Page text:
Shortlisted for the 2015 Man Booker Prize 'All you can do is surrender, happily, to its power' Salman Rushdie The Year of the Runaways tells of the bold dreams and daily struggles of an unlikely family thrown together by circumstance.
Thirteen young men live in a house in Sheffield, each in flight from India and in desperate search of a new life.
Tarlochan, a former rickshaw driver, will say nothing about his past in Bihar; and Avtar has a secret that binds him to protect the choatic Randeep.
Randeep, in turn, has a visa-wife in a flat on the other side of town: a clever, devout woman whose cupboards are full of her husband's clothes, in case the immigration men surprise her with a call.
Sweeping between India and England, and between childhood and the present day, this generous, unforgettable novel is - as with Rohinton Mistry's A Fine Balance - a story of dignity in the face of adversity and the ultimate triumph of the human spirit.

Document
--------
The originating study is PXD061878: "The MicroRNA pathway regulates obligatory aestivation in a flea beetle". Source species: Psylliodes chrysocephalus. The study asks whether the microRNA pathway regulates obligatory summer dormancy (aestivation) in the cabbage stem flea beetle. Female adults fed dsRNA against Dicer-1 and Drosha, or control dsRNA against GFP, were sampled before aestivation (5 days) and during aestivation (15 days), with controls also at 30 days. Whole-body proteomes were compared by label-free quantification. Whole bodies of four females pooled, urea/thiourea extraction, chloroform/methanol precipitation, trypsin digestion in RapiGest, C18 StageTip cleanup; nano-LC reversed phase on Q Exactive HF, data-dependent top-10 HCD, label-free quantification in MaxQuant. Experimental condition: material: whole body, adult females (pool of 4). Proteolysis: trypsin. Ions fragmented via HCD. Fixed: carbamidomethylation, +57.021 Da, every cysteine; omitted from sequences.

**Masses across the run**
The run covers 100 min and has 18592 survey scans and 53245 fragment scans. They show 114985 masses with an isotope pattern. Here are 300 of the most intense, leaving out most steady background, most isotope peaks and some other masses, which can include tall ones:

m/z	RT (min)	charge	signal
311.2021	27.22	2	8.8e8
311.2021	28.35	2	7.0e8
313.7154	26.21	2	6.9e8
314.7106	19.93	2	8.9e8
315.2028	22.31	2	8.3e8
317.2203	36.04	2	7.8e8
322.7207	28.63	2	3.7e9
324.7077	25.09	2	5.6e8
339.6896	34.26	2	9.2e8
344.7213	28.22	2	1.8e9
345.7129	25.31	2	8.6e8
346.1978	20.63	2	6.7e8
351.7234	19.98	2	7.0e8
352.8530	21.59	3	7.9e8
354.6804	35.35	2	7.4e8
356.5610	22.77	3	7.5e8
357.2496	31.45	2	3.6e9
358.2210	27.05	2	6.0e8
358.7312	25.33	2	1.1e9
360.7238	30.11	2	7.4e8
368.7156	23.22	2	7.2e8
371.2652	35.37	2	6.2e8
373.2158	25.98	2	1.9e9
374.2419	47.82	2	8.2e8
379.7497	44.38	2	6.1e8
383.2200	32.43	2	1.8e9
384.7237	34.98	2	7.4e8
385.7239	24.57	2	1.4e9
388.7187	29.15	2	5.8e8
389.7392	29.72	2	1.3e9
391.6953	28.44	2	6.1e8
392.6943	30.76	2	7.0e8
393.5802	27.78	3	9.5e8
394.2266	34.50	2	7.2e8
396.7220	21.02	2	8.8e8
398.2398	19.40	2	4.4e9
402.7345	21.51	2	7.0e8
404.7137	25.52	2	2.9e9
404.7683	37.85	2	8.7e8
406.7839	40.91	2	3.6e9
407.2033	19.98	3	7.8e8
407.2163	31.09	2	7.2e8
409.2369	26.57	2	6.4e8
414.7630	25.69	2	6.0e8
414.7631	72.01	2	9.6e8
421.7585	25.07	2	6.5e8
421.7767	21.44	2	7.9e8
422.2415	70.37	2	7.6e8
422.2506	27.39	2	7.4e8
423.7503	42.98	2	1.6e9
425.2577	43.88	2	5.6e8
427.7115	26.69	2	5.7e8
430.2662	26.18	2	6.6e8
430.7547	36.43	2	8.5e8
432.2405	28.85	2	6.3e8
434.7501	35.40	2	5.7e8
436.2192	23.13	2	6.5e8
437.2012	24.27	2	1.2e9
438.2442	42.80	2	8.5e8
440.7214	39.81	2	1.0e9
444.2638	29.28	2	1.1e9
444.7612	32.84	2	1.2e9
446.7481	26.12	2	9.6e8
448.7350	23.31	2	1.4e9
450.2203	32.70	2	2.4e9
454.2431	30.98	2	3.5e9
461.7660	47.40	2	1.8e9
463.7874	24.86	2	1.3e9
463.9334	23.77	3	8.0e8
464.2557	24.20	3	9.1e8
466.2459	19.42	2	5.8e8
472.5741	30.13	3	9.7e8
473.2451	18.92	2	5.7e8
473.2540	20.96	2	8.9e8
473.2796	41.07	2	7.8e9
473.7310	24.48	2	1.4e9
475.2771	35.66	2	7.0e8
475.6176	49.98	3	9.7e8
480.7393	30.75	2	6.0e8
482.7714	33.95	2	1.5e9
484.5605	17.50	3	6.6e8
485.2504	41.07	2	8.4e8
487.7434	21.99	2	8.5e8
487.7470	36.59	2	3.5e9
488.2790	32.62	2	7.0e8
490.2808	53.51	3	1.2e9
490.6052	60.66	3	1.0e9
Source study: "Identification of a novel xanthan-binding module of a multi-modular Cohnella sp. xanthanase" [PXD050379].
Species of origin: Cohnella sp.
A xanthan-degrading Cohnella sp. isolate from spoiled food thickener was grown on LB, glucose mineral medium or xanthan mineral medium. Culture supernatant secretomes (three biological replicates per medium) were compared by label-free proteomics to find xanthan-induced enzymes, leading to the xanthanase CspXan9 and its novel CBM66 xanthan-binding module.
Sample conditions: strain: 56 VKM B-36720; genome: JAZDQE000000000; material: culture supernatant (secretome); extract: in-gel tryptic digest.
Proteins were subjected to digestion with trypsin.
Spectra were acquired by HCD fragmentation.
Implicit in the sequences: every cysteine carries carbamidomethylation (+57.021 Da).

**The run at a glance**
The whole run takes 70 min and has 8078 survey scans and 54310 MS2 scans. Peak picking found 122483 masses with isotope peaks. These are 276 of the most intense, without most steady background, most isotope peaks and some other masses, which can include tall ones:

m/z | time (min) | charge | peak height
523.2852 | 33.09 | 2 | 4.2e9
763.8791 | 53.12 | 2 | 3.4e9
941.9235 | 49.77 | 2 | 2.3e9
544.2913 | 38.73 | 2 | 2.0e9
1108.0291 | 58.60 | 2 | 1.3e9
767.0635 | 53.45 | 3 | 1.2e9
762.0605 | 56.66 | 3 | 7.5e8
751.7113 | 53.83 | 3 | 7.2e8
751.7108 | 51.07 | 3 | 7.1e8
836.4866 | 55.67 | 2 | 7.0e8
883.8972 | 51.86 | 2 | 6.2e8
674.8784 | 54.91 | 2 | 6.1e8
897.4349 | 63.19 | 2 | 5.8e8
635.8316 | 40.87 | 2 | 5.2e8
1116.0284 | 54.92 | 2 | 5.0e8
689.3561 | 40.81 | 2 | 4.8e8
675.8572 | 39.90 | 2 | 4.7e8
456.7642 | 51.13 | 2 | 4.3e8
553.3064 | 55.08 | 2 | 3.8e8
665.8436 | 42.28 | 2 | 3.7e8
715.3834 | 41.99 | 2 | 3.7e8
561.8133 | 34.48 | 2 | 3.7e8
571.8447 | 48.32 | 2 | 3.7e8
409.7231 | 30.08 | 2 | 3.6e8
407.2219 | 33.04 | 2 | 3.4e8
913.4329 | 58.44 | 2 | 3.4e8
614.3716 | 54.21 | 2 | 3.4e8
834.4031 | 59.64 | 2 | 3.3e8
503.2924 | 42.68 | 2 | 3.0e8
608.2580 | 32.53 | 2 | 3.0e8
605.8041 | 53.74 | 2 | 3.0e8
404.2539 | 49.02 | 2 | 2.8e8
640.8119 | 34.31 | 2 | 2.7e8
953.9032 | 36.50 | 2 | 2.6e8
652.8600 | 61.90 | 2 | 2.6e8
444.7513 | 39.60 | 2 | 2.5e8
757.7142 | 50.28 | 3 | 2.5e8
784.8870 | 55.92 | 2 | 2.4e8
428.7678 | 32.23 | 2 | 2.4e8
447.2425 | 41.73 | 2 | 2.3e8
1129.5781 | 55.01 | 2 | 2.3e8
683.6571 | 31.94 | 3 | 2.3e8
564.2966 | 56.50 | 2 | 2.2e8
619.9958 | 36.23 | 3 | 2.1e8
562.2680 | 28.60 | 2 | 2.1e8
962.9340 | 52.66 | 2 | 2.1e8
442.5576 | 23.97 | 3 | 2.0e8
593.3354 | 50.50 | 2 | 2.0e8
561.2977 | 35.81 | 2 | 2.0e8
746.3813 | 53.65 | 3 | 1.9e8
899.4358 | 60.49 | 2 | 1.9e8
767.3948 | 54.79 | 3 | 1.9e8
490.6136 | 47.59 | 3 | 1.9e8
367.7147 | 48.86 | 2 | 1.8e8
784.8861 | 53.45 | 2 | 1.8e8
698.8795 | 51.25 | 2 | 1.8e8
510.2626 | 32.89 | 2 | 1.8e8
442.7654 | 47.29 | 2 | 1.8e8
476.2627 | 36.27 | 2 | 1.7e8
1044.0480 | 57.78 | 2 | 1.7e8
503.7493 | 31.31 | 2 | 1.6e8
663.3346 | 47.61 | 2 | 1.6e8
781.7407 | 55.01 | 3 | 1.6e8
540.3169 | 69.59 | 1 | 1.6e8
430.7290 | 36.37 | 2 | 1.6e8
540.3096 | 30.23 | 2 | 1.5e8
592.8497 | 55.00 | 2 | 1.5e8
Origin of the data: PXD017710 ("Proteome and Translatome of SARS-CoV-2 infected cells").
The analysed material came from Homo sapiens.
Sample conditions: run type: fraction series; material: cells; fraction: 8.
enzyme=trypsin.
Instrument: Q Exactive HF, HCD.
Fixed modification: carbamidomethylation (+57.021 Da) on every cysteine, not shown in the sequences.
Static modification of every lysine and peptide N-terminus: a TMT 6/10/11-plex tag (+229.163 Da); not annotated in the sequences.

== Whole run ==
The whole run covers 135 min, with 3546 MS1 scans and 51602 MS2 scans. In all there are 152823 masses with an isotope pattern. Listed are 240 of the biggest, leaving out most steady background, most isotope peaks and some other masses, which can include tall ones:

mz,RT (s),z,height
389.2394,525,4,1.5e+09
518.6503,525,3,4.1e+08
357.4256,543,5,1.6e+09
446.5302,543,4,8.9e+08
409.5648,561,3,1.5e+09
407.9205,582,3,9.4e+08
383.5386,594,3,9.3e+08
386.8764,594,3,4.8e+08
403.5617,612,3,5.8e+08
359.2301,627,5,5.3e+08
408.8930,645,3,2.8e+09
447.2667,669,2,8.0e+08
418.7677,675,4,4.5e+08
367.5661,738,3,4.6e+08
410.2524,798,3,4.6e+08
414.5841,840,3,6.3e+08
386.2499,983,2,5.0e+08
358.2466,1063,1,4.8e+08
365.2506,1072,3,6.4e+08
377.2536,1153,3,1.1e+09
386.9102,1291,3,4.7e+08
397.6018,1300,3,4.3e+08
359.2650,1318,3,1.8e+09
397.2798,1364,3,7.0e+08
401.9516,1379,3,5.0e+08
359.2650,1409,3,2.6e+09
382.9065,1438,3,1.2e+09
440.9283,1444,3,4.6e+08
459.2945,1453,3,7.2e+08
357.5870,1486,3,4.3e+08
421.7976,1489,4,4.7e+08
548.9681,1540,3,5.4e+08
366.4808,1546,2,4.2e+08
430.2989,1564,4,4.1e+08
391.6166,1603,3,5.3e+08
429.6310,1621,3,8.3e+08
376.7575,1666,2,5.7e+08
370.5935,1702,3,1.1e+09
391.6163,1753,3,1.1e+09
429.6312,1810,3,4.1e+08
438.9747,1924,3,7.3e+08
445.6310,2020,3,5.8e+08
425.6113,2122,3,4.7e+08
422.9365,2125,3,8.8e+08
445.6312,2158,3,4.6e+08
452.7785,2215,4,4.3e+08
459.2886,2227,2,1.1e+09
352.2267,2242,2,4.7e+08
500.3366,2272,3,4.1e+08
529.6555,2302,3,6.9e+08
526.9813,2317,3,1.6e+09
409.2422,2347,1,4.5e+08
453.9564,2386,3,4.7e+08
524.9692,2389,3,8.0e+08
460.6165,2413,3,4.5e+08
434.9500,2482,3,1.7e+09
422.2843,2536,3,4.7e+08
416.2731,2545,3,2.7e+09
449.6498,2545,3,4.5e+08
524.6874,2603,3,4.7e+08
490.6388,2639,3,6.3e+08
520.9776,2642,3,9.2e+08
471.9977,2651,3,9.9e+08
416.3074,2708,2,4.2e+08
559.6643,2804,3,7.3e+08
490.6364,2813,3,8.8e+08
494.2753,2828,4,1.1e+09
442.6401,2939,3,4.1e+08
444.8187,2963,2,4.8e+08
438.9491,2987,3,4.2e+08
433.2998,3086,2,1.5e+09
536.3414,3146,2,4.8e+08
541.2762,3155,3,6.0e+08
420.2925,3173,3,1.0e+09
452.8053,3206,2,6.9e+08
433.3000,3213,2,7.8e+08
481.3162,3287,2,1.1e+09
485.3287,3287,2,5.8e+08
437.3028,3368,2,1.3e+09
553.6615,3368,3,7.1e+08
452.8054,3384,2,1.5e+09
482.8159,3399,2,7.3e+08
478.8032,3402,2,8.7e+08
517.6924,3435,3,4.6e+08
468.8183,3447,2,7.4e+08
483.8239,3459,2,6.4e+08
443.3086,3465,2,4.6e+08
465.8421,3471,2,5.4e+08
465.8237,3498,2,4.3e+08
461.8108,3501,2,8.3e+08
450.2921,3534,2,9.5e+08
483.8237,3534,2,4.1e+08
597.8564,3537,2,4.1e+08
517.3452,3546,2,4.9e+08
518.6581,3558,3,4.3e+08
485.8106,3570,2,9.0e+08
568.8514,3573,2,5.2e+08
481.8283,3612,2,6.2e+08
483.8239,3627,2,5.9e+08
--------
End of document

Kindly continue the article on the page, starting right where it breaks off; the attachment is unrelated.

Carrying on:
- Format: Hardback
- Pages: 480 pages
- Publisher: Pan Macmillan
- Publication Date: 18/06/2015
- Category: Modern & contemporary fiction (post c 1945)
- ISBN: 9781447241645
Showing 1 - 1 of 1 reviews.
Review by nicx27
This is primarily the story of Tochi, Avtar, Randeep and Narinder. The first three are young men who have come over from India, looking for a better life for them and their families and are all living and working together. Tochi is illegal, Avtar has a student visa and Randeep has a marriage visa. He is married to Narinder.This book got off to a slow start and I did wonder if I could carry on with it. Part of the problem for me was the large amount of Indian terminology that I just didn't understand and a glossary would have been useful. But I'm so glad I persevered because I got used to it and really enjoyed this quite sad tale. Most of the story is about how the characters fare in England, and mostly in Sheffield, but there are three quite lengthy segments looking at how the characters found themselves here.Their stories gradually drew me in until I really cared about them and hoped they would find the better life they were looking for. I felt their desperation and disappointment when trying to find work and fit in with their cultural differences and I also enjoyed reading about their lives in India. A very good read.